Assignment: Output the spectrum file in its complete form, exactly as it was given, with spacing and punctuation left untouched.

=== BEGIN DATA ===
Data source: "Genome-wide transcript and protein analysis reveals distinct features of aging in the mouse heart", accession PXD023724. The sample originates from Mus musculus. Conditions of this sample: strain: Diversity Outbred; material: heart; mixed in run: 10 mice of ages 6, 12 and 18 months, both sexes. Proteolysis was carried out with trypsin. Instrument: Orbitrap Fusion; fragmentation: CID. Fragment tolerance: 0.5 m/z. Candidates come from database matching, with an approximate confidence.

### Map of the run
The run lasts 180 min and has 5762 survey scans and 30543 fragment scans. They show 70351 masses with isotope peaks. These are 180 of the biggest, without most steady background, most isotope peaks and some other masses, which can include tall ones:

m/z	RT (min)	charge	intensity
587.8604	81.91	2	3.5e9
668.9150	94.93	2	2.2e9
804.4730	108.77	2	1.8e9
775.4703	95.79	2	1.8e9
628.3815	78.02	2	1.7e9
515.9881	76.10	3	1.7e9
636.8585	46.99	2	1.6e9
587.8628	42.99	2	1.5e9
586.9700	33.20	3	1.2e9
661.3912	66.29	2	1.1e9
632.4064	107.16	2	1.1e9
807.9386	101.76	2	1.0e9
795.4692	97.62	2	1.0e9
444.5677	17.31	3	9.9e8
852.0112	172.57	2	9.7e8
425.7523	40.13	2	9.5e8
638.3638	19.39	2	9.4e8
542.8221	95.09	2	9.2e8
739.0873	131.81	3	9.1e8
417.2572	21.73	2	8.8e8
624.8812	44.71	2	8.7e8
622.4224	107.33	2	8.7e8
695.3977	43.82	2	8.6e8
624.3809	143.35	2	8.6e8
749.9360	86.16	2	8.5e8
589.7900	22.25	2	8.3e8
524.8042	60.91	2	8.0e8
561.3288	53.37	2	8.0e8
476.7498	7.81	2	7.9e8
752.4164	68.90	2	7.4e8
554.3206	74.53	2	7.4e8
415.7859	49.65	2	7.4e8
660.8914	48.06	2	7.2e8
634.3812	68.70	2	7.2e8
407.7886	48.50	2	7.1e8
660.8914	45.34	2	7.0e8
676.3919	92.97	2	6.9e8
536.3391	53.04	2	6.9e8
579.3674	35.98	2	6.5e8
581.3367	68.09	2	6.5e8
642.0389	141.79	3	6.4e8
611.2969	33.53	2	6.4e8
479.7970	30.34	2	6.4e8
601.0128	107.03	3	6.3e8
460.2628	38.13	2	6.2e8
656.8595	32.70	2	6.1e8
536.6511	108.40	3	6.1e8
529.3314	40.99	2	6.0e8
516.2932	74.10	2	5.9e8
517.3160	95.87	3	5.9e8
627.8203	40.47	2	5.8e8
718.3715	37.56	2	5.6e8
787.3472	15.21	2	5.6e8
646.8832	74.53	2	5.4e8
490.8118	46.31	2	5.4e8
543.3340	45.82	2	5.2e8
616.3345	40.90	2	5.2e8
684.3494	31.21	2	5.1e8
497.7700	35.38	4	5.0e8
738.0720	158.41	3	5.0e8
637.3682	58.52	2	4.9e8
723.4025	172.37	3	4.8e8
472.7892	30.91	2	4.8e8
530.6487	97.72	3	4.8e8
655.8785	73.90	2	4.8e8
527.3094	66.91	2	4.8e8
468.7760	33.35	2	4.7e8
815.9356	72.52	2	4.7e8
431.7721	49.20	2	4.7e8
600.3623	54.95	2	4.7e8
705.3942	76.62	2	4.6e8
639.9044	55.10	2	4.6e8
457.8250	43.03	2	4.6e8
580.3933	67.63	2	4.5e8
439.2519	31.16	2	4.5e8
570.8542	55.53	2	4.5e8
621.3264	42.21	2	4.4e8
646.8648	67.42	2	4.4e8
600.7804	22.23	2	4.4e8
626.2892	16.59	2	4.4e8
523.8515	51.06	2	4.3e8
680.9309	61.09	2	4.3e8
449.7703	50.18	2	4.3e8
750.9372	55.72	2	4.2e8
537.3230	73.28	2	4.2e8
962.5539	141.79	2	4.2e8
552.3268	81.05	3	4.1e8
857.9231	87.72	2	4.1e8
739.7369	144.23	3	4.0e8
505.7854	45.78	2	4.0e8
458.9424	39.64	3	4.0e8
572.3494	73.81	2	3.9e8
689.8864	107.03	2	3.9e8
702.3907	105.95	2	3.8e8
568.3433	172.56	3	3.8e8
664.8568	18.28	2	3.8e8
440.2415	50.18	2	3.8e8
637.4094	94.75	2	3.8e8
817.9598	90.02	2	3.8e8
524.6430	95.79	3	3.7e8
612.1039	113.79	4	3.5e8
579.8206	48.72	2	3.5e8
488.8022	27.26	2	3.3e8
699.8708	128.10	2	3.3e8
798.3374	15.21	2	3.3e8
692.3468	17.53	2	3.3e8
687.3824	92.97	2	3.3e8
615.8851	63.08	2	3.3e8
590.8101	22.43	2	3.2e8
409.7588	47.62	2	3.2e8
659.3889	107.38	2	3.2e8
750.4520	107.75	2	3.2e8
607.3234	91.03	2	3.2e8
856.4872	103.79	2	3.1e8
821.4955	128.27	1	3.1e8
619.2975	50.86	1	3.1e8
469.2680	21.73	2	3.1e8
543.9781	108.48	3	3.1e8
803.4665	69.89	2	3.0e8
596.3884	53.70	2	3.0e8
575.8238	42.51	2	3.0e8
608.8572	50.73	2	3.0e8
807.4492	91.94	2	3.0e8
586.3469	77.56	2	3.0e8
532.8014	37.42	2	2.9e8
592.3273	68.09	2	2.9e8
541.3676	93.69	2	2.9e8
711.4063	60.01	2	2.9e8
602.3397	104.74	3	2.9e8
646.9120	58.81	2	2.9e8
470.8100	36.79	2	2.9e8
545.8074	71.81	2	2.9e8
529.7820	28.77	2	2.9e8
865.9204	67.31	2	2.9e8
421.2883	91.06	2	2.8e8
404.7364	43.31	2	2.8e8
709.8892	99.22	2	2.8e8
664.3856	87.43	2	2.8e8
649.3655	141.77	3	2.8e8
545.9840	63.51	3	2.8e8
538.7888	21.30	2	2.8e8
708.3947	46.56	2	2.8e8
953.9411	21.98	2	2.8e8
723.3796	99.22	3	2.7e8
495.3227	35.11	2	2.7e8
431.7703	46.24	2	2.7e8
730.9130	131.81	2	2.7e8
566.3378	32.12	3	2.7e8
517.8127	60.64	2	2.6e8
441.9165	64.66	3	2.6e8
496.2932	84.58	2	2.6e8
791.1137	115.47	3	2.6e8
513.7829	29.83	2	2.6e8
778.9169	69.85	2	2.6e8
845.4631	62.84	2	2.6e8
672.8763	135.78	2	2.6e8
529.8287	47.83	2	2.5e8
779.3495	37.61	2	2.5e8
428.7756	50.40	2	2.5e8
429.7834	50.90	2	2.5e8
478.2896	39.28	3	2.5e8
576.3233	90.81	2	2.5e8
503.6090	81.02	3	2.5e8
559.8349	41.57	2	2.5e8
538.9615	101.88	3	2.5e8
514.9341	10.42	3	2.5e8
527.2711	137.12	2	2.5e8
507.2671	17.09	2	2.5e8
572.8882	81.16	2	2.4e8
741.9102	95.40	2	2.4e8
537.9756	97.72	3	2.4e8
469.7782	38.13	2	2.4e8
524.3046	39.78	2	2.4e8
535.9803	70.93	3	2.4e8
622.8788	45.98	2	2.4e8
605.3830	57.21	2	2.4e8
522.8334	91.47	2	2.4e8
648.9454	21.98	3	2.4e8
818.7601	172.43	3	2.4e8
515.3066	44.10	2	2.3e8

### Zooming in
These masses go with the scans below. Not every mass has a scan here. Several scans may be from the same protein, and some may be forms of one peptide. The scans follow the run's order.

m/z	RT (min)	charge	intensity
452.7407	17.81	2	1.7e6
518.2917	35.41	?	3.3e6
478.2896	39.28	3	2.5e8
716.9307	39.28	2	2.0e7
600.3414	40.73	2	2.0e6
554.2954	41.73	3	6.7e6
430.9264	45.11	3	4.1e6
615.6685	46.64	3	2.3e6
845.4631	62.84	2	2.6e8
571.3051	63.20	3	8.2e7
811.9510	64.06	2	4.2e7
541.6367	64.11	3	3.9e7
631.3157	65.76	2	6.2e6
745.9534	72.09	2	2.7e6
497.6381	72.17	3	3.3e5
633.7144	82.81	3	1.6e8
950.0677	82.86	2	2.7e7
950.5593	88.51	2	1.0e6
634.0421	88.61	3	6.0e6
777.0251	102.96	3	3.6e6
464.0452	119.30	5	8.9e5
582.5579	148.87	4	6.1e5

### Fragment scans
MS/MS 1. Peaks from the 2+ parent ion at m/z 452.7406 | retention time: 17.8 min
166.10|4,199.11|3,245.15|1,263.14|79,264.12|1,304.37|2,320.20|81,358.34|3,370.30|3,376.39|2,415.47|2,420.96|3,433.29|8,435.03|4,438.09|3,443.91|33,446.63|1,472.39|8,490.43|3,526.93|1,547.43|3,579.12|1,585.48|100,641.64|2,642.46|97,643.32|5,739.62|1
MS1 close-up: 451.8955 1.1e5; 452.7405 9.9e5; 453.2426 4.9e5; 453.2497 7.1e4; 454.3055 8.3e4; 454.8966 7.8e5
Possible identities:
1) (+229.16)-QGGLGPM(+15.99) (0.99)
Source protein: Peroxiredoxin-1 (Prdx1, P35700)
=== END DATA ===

Data source: "Genome-wide transcript and protein analysis reveals distinct features of aging in the mouse heart", accession PXD023724. The sample originates from Mus musculus. Conditions of this sample: strain: Diversity Outbred; material: heart; mixed in run: 10 mice of ages 6, 12 and 18 months, both sexes. Proteolysis was carried out with trypsin. Instrument: Orbitrap Fusion; fragmentation: CID. Fragment tolerance: 0.5 m/z. Candidates come from database matching, with an approximate confidence.

### Map of the run
The run lasts 180 min and has 5762 survey scans and 30543 fragment scans. They show 70351 masses with isotope peaks. These are 180 of the biggest, without most steady background, most isotope peaks and some other masses, which can include tall ones:

m/z	RT (min)	charge	intensity
587.8604	81.91	2	3.5e9
668.9150	94.93	2	2.2e9
804.4730	108.77	2	1.8e9
775.4703	95.79	2	1.8e9
628.3815	78.02	2	1.7e9
515.9881	76.10	3	1.7e9
636.8585	46.99	2	1.6e9
587.8628	42.99	2	1.5e9
586.9700	33.20	3	1.2e9
661.3912	66.29	2	1.1e9
632.4064	107.16	2	1.1e9
807.9386	101.76	2	1.0e9
795.4692	97.62	2	1.0e9
444.5677	17.31	3	9.9e8
852.0112	172.57	2	9.7e8
425.7523	40.13	2	9.5e8
638.3638	19.39	2	9.4e8
542.8221	95.09	2	9.2e8
739.0873	131.81	3	9.1e8
417.2572	21.73	2	8.8e8
624.8812	44.71	2	8.7e8
622.4224	107.33	2	8.7e8
695.3977	43.82	2	8.6e8
624.3809	143.35	2	8.6e8
749.9360	86.16	2	8.5e8
589.7900	22.25	2	8.3e8
524.8042	60.91	2	8.0e8
561.3288	53.37	2	8.0e8
476.7498	7.81	2	7.9e8
752.4164	68.90	2	7.4e8
554.3206	74.53	2	7.4e8
415.7859	49.65	2	7.4e8
660.8914	48.06	2	7.2e8
634.3812	68.70	2	7.2e8
407.7886	48.50	2	7.1e8
660.8914	45.34	2	7.0e8
676.3919	92.97	2	6.9e8
536.3391	53.04	2	6.9e8
579.3674	35.98	2	6.5e8
581.3367	68.09	2	6.5e8
642.0389	141.79	3	6.4e8
611.2969	33.53	2	6.4e8
479.7970	30.34	2	6.4e8
601.0128	107.03	3	6.3e8
460.2628	38.13	2	6.2e8
656.8595	32.70	2	6.1e8
536.6511	108.40	3	6.1e8
529.3314	40.99	2	6.0e8
516.2932	74.10	2	5.9e8
517.3160	95.87	3	5.9e8
627.8203	40.47	2	5.8e8
718.3715	37.56	2	5.6e8
787.3472	15.21	2	5.6e8
646.8832	74.53	2	5.4e8
490.8118	46.31	2	5.4e8
543.3340	45.82	2	5.2e8
616.3345	40.90	2	5.2e8
684.3494	31.21	2	5.1e8
497.7700	35.38	4	5.0e8
738.0720	158.41	3	5.0e8
637.3682	58.52	2	4.9e8
723.4025	172.37	3	4.8e8
472.7892	30.91	2	4.8e8
530.6487	97.72	3	4.8e8
655.8785	73.90	2	4.8e8
527.3094	66.91	2	4.8e8
468.7760	33.35	2	4.7e8
815.9356	72.52	2	4.7e8
431.7721	49.20	2	4.7e8
600.3623	54.95	2	4.7e8
705.3942	76.62	2	4.6e8
639.9044	55.10	2	4.6e8
457.8250	43.03	2	4.6e8
580.3933	67.63	2	4.5e8
439.2519	31.16	2	4.5e8
570.8542	55.53	2	4.5e8
621.3264	42.21	2	4.4e8
646.8648	67.42	2	4.4e8
600.7804	22.23	2	4.4e8
626.2892	16.59	2	4.4e8
523.8515	51.06	2	4.3e8
680.9309	61.09	2	4.3e8
449.7703	50.18	2	4.3e8
750.9372	55.72	2	4.2e8
537.3230	73.28	2	4.2e8
962.5539	141.79	2	4.2e8
552.3268	81.05	3	4.1e8
857.9231	87.72	2	4.1e8
739.7369	144.23	3	4.0e8
505.7854	45.78	2	4.0e8
458.9424	39.64	3	4.0e8
572.3494	73.81	2	3.9e8
689.8864	107.03	2	3.9e8
702.3907	105.95	2	3.8e8
568.3433	172.56	3	3.8e8
664.8568	18.28	2	3.8e8
440.2415	50.18	2	3.8e8
637.4094	94.75	2	3.8e8
817.9598	90.02	2	3.8e8
524.6430	95.79	3	3.7e8
612.1039	113.79	4	3.5e8
579.8206	48.72	2	3.5e8
488.8022	27.26	2	3.3e8
699.8708	128.10	2	3.3e8
798.3374	15.21	2	3.3e8
692.3468	17.53	2	3.3e8
687.3824	92.97	2	3.3e8
615.8851	63.08	2	3.3e8
590.8101	22.43	2	3.2e8
409.7588	47.62	2	3.2e8
659.3889	107.38	2	3.2e8
750.4520	107.75	2	3.2e8
607.3234	91.03	2	3.2e8
856.4872	103.79	2	3.1e8
821.4955	128.27	1	3.1e8
619.2975	50.86	1	3.1e8
469.2680	21.73	2	3.1e8
543.9781	108.48	3	3.1e8
803.4665	69.89	2	3.0e8
596.3884	53.70	2	3.0e8
575.8238	42.51	2	3.0e8
608.8572	50.73	2	3.0e8
807.4492	91.94	2	3.0e8
586.3469	77.56	2	3.0e8
532.8014	37.42	2	2.9e8
592.3273	68.09	2	2.9e8
541.3676	93.69	2	2.9e8
711.4063	60.01	2	2.9e8
602.3397	104.74	3	2.9e8
646.9120	58.81	2	2.9e8
470.8100	36.79	2	2.9e8
545.8074	71.81	2	2.9e8
529.7820	28.77	2	2.9e8
865.9204	67.31	2	2.9e8
421.2883	91.06	2	2.8e8
404.7364	43.31	2	2.8e8
709.8892	99.22	2	2.8e8
664.3856	87.43	2	2.8e8
649.3655	141.77	3	2.8e8
545.9840	63.51	3	2.8e8
538.7888	21.30	2	2.8e8
708.3947	46.56	2	2.8e8
953.9411	21.98	2	2.8e8
723.3796	99.22	3	2.7e8
495.3227	35.11	2	2.7e8
431.7703	46.24	2	2.7e8
730.9130	131.81	2	2.7e8
566.3378	32.12	3	2.7e8
517.8127	60.64	2	2.6e8
441.9165	64.66	3	2.6e8
496.2932	84.58	2	2.6e8
791.1137	115.47	3	2.6e8
513.7829	29.83	2	2.6e8
778.9169	69.85	2	2.6e8
845.4631	62.84	2	2.6e8
672.8763	135.78	2	2.6e8
529.8287	47.83	2	2.5e8
779.3495	37.61	2	2.5e8
428.7756	50.40	2	2.5e8
429.7834	50.90	2	2.5e8
478.2896	39.28	3	2.5e8
576.3233	90.81	2	2.5e8
503.6090	81.02	3	2.5e8
559.8349	41.57	2	2.5e8
538.9615	101.88	3	2.5e8
514.9341	10.42	3	2.5e8
527.2711	137.12	2	2.5e8
507.2671	17.09	2	2.5e8
572.8882	81.16	2	2.4e8
741.9102	95.40	2	2.4e8
537.9756	97.72	3	2.4e8
469.7782	38.13	2	2.4e8
524.3046	39.78	2	2.4e8
535.9803	70.93	3	2.4e8
622.8788	45.98	2	2.4e8
605.3830	57.21	2	2.4e8
522.8334	91.47	2	2.4e8
648.9454	21.98	3	2.4e8
818.7601	172.43	3	2.4e8
515.3066	44.10	2	2.3e8

### Zooming in
These masses go with the scans below. Not every mass has a scan here. Several scans may be from the same protein, and some may be forms of one peptide. The scans follow the run's order.

m/z	RT (min)	charge	intensity
452.7407	17.81	2	1.7e6
518.2917	35.41	?	3.3e6
478.2896	39.28	3	2.5e8
716.9307	39.28	2	2.0e7
600.3414	40.73	2	2.0e6
554.2954	41.73	3	6.7e6
430.9264	45.11	3	4.1e6
615.6685	46.64	3	2.3e6
845.4631	62.84	2	2.6e8
571.3051	63.20	3	8.2e7
811.9510	64.06	2	4.2e7
541.6367	64.11	3	3.9e7
631.3157	65.76	2	6.2e6
745.9534	72.09	2	2.7e6
497.6381	72.17	3	3.3e5
633.7144	82.81	3	1.6e8
950.0677	82.86	2	2.7e7
950.5593	88.51	2	1.0e6
634.0421	88.61	3	6.0e6
777.0251	102.96	3	3.6e6
464.0452	119.30	5	8.9e5
582.5579	148.87	4	6.1e5

### Fragment scans
MS/MS 1. Peaks from the 2+ parent ion at m/z 452.7406 | retention time: 17.8 min
166.10|4,199.11|3,245.15|1,263.14|79,264.12|1,304.37|2,320.20|81,358.34|3,370.30|3,376.39|2,415.47|2,420.96|3,433.29|8,435.03|4,438.09|3,443.91|33,446.63|1,472.39|8,490.43|3,526.93|1,547.43|3,579.12|1,585.48|100,641.64|2,642.46|97,643.32|5,739.62|1
MS1 close-up: 451.8955 1.1e5; 452.7405 9.9e5; 453.2426 4.9e5; 453.2497 7.1e4; 454.3055 8.3e4; 454.8966 7.8e5
Possible identities:
1) (+229.16)-QGGLGPM(+15.99) (0.99)
Source protein: Peroxiredoxin-1 (Prdx1, P35700)